this extension and, consequently, would include the 'recipient-
      list-invite' option-tag in, for example, responses to OPTIONS
      requests.


6.  Example

   Figure 2 shows an example of operation.  A UAC sends an INVITE
   request (F1) that contains an SDP body and a URI-list to the
   conference server.  The conference server answers with a 200 (OK)
   response and generates an INVITE request to each of the UASs (USer
   Agent Servers) identifies by the URIs included in the URI-list.  The
   conference server includes SDP and a manipulated URI-list in each of
   the outgoing INVITE requests.















Camarillo & Johnston      Expires May 16, 2008                  [Page 7]

Internet-Draft           INVITE-Contained Lists            November 2007


   +--------+        +---------+      +--------+ +--------+ +--------+
   |SIP UAC |        | confer. |      |SIP UAS | |SIP UAS | |SIP UAS |
   |        |        | server  |      |   1    | |   2    | |   n    |
   +--------+        +---------+      +--------+ +--------+ +--------+
       |                  |               |          |          |
       | F1. INVITE       |               |          |          |
       | ---------------->|               |          |          |
       | F2. 200 OK       |               |          |          |
       |<---------------- |  F3. INVITE   |          |          |
       |                  | ------------->|          |          |
       |                  |  F4. INVITE   |          |          |
       |                  | ------------------------>|          |
       |                  |  F5. INVITE   |          |          |
       |                  | ----------------------------------->|
       |                  |  F6. 200 OK   |          |          |
       |                  |<------------- |          |          |
       |                  |  F7. 200 OK   |          |          |
       |                  |<------------------------ |          |
       |                  |  F8. 200 OK   |          |          |
       |                  |<----------------------------------- |
       |                  |               |          |          |
       |                  |               |          |          |
       |                  |               |          |          |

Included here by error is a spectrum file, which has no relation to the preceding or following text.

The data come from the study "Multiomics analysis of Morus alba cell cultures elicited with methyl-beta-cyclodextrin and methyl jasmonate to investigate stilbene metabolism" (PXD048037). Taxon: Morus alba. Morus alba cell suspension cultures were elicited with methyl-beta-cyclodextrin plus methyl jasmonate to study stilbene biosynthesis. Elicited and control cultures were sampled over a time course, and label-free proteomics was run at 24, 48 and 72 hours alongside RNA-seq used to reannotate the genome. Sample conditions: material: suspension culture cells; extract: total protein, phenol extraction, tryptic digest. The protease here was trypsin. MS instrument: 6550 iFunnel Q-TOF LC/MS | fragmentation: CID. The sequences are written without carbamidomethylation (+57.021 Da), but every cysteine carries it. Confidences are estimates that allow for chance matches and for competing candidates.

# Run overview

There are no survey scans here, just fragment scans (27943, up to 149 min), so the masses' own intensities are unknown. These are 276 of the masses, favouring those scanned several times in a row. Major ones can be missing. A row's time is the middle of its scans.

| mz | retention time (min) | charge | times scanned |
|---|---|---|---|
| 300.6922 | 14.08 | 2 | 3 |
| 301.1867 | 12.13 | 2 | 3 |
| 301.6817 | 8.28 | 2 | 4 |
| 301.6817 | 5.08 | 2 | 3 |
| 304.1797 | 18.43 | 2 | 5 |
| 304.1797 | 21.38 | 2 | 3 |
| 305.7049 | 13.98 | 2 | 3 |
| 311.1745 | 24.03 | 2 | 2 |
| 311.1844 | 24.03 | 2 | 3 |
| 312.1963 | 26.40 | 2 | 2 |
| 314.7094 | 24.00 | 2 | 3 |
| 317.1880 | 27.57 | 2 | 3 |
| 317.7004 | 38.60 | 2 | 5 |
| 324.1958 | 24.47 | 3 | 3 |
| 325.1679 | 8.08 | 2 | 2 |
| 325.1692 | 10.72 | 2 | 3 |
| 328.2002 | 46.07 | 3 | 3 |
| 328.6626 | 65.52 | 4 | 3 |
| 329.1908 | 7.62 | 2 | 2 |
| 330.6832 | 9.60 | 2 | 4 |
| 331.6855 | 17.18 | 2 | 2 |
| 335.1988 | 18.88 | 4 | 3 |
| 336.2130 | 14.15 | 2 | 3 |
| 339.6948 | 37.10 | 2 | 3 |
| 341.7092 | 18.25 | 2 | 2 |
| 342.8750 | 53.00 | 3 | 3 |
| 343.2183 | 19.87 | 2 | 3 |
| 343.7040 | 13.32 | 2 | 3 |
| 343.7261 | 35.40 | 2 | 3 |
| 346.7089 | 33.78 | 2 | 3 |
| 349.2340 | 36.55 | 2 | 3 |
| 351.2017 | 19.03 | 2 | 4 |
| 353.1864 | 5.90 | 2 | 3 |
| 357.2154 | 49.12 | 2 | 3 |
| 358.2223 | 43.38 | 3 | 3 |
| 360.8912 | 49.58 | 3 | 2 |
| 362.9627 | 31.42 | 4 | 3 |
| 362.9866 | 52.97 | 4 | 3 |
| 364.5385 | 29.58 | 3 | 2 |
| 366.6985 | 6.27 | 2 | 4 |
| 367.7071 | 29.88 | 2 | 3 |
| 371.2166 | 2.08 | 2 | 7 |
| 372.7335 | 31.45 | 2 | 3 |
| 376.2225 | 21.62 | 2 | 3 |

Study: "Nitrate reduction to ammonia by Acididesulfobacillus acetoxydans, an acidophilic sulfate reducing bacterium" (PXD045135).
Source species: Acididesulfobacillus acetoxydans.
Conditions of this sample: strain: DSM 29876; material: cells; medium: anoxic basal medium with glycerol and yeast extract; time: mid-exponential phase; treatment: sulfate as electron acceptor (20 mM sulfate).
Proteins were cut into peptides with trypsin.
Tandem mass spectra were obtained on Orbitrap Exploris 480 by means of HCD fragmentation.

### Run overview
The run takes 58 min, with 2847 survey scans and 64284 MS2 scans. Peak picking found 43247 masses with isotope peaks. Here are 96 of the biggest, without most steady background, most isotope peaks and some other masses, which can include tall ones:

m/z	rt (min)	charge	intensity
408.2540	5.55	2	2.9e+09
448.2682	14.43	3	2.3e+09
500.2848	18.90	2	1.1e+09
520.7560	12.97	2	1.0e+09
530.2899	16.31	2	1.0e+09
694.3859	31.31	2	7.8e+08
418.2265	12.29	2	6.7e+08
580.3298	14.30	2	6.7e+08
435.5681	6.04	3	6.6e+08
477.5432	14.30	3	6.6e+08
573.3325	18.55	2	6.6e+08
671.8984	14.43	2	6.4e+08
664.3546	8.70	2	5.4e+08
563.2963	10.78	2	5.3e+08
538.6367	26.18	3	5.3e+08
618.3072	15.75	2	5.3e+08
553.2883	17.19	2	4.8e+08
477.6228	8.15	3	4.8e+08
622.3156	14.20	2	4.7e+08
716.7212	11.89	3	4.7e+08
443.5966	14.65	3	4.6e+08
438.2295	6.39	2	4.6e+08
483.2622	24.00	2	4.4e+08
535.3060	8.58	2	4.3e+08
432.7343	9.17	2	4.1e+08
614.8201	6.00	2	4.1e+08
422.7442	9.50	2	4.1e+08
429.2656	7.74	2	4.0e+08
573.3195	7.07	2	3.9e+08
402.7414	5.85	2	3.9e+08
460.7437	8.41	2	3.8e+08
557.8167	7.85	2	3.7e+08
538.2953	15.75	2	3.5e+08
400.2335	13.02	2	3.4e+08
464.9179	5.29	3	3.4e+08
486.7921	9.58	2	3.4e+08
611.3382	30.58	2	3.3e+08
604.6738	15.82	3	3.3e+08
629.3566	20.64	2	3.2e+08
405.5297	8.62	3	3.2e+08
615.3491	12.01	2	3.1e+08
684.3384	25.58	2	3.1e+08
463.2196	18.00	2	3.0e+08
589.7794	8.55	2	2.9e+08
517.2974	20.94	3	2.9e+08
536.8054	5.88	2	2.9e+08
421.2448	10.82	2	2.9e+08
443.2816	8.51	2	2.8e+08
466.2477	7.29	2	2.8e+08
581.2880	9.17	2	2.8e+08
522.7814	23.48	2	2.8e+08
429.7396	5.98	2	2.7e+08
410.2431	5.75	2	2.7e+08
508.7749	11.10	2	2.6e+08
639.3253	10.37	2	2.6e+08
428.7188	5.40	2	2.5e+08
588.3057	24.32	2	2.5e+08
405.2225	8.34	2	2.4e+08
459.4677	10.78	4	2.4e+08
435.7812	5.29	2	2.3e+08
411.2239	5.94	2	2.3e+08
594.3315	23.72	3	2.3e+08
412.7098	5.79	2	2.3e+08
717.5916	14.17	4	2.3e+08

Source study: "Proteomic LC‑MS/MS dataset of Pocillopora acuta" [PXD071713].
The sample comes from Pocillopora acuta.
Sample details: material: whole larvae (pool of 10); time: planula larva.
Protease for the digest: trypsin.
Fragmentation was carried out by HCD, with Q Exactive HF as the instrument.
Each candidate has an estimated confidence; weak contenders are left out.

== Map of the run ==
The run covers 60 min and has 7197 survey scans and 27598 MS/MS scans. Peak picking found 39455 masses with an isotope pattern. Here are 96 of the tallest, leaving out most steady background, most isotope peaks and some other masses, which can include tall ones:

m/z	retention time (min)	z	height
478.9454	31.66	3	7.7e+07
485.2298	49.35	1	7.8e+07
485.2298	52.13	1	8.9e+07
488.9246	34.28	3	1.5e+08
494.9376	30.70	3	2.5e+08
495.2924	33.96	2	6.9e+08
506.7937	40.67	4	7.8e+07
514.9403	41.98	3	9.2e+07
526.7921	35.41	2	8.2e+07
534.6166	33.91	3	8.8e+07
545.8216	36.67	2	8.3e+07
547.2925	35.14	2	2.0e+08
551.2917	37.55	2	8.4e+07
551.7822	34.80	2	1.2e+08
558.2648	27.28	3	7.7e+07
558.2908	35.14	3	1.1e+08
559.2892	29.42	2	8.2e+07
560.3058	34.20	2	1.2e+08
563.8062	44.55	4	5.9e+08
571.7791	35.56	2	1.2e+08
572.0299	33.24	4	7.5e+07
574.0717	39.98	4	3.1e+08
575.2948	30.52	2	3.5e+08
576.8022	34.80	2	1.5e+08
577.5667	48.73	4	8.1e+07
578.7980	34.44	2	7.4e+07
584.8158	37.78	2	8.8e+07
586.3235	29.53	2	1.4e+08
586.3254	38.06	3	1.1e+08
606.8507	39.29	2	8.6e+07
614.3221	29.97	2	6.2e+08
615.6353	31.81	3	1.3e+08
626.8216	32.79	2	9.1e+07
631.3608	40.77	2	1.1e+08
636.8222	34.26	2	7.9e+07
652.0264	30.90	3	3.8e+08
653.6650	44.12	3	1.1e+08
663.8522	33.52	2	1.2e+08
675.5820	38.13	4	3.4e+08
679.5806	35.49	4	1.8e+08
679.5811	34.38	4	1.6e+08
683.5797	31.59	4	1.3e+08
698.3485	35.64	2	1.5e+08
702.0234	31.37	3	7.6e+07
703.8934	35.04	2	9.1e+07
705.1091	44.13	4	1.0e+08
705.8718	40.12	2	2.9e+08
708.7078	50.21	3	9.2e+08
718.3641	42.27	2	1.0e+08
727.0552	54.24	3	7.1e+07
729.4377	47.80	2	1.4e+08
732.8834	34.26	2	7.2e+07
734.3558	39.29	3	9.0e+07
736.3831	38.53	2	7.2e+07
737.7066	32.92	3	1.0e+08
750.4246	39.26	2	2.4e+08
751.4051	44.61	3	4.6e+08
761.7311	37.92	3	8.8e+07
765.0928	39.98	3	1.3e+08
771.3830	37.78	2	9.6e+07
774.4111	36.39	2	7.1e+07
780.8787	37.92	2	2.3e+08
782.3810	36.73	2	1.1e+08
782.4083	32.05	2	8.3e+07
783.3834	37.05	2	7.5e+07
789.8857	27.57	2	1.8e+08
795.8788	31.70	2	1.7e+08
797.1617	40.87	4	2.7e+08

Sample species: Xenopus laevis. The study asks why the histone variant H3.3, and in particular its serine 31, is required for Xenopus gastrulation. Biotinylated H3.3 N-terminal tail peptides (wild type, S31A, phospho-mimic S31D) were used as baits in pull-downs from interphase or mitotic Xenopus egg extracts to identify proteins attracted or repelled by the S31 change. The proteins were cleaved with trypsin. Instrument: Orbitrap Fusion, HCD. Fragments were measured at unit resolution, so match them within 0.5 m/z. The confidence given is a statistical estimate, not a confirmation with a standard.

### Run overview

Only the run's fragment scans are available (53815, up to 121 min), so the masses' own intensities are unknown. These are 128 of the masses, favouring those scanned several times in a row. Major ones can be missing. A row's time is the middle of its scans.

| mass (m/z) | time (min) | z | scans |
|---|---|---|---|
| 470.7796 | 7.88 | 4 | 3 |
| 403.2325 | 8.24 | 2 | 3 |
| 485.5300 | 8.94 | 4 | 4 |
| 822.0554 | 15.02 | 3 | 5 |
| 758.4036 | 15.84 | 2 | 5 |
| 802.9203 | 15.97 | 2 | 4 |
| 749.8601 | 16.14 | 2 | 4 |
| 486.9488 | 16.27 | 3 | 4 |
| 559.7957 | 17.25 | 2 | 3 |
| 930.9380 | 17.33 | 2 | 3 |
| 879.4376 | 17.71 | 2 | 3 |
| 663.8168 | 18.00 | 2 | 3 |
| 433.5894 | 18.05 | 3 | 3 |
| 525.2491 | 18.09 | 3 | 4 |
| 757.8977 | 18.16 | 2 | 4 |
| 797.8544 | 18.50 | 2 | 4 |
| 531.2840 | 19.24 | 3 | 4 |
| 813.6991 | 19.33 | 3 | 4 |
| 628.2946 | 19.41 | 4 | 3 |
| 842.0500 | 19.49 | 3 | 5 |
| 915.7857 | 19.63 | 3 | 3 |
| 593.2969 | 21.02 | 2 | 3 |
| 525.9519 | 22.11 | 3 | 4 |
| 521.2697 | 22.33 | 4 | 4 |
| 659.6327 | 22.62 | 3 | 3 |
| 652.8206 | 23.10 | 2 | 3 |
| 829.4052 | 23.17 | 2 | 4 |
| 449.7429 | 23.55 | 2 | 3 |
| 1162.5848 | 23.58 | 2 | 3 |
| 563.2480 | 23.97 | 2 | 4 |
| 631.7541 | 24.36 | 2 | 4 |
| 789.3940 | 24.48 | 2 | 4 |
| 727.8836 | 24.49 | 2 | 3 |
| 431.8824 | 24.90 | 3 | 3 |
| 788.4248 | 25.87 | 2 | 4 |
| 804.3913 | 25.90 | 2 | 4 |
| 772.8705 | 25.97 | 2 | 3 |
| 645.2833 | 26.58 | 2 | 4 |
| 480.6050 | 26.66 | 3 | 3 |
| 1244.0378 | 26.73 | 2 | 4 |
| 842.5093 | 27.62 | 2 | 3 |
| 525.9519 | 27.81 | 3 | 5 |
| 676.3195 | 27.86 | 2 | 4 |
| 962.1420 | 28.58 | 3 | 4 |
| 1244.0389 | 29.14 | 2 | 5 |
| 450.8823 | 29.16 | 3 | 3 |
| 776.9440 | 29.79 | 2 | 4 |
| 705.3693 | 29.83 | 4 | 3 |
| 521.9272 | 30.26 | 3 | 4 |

Figure 2: Example of operation

   Figure 3 shows an example of the INVITE request F1, which carries a
   multipart/mixed body composed of two other bodies: an application/sdp
   body that describes the session and an application/resource-lists+xml
   body that contains the list of target URIs.

   INVITE sip:conf-fact@example.com SIP/2.0
   Via: SIP/2.0/TCP atlanta.example.com
       ;branch=z9hG4bKhjhs8ass83
   Max-Forwards: 70
   To: "Conf Factory" <sip:conf-fact@example.com>
   From: Alice <sip:alice@example.com>;tag=32331
   Call-ID: d432fa84b4c76e66710
   CSeq: 1 INVITE
   Contact: <sip:alice@atlanta.example.com>
   Allow: INVITE, ACK, CANCEL, BYE, REFER
   Allow-Events: dialog
   Accept: application/sdp, message/sipfrag
   Require: recipient-list-invite
   Content-Type: multipart/mixed;boundary="boundary1"
   Content-Length: 690

   --boundary1



Camarillo & Johnston      Expires May 16, 2008                  [Page 8]

Internet-Draft           INVITE-Contained Lists            November 2007


   Content-Type: application/sdp

   v=0
   o=alice 2890844526 2890842807 IN IP4 atlanta.example.com
   s=-
   c=IN IP4 192.0.2.1
   t=0 0
   m=audio 20000 RTP/AVP 0
   a=rtpmap:0 PCMU/8000
   m=video 20002 RTP/AVP 31
   a=rtpmap:31 H261/90000

   --boundary1
   Content-Type: application/resource-lists+xml
   Content-Disposition: recipient-list

   <?xml version="1.0" encoding="UTF-8"?>
   <resource-lists xmlns="urn:ietf:params:xml:ns:resource-lists"
             xmlns:cp="urn:ietf:params:xml:ns:copyControl">
     <list>
       <entry uri="sip:bill@example.com" cp:copyControl="to" />
       <entry uri="sip:randy@example.net" cp:copyControl="to"
                                          cp:anonymize="true"/>
       <entry uri="sip:eddy@example.com" cp:copyControl="to"
                                         cp:anonymize="true"/>
       <entry uri="sip:joe@example.org" cp:copyControl="cc" />
       <entry uri="sip:carol@example.net" cp:copyControl="cc"
                                          cp:anonymize="true"/>
       <entry uri="sip:ted@example.net" cp:copyControl="bcc" />
       <entry uri="sip:andy@example.com" cp:copyControl="bcc" />
     </list>
   </resource-lists>
   --boundary1--

        Figure 3: INVITE request received at the conference server

   The INVITE requests F3, F4, and F5 are similar in nature.  All those
   INVITE requests contain a multipart/mixed body which is composed of
   two other bodies: an application/sdp body describing the session and
   an application/resource-lists+xml containing the list of recipients.
   The application/resource-lists+xml bodies are not equal to the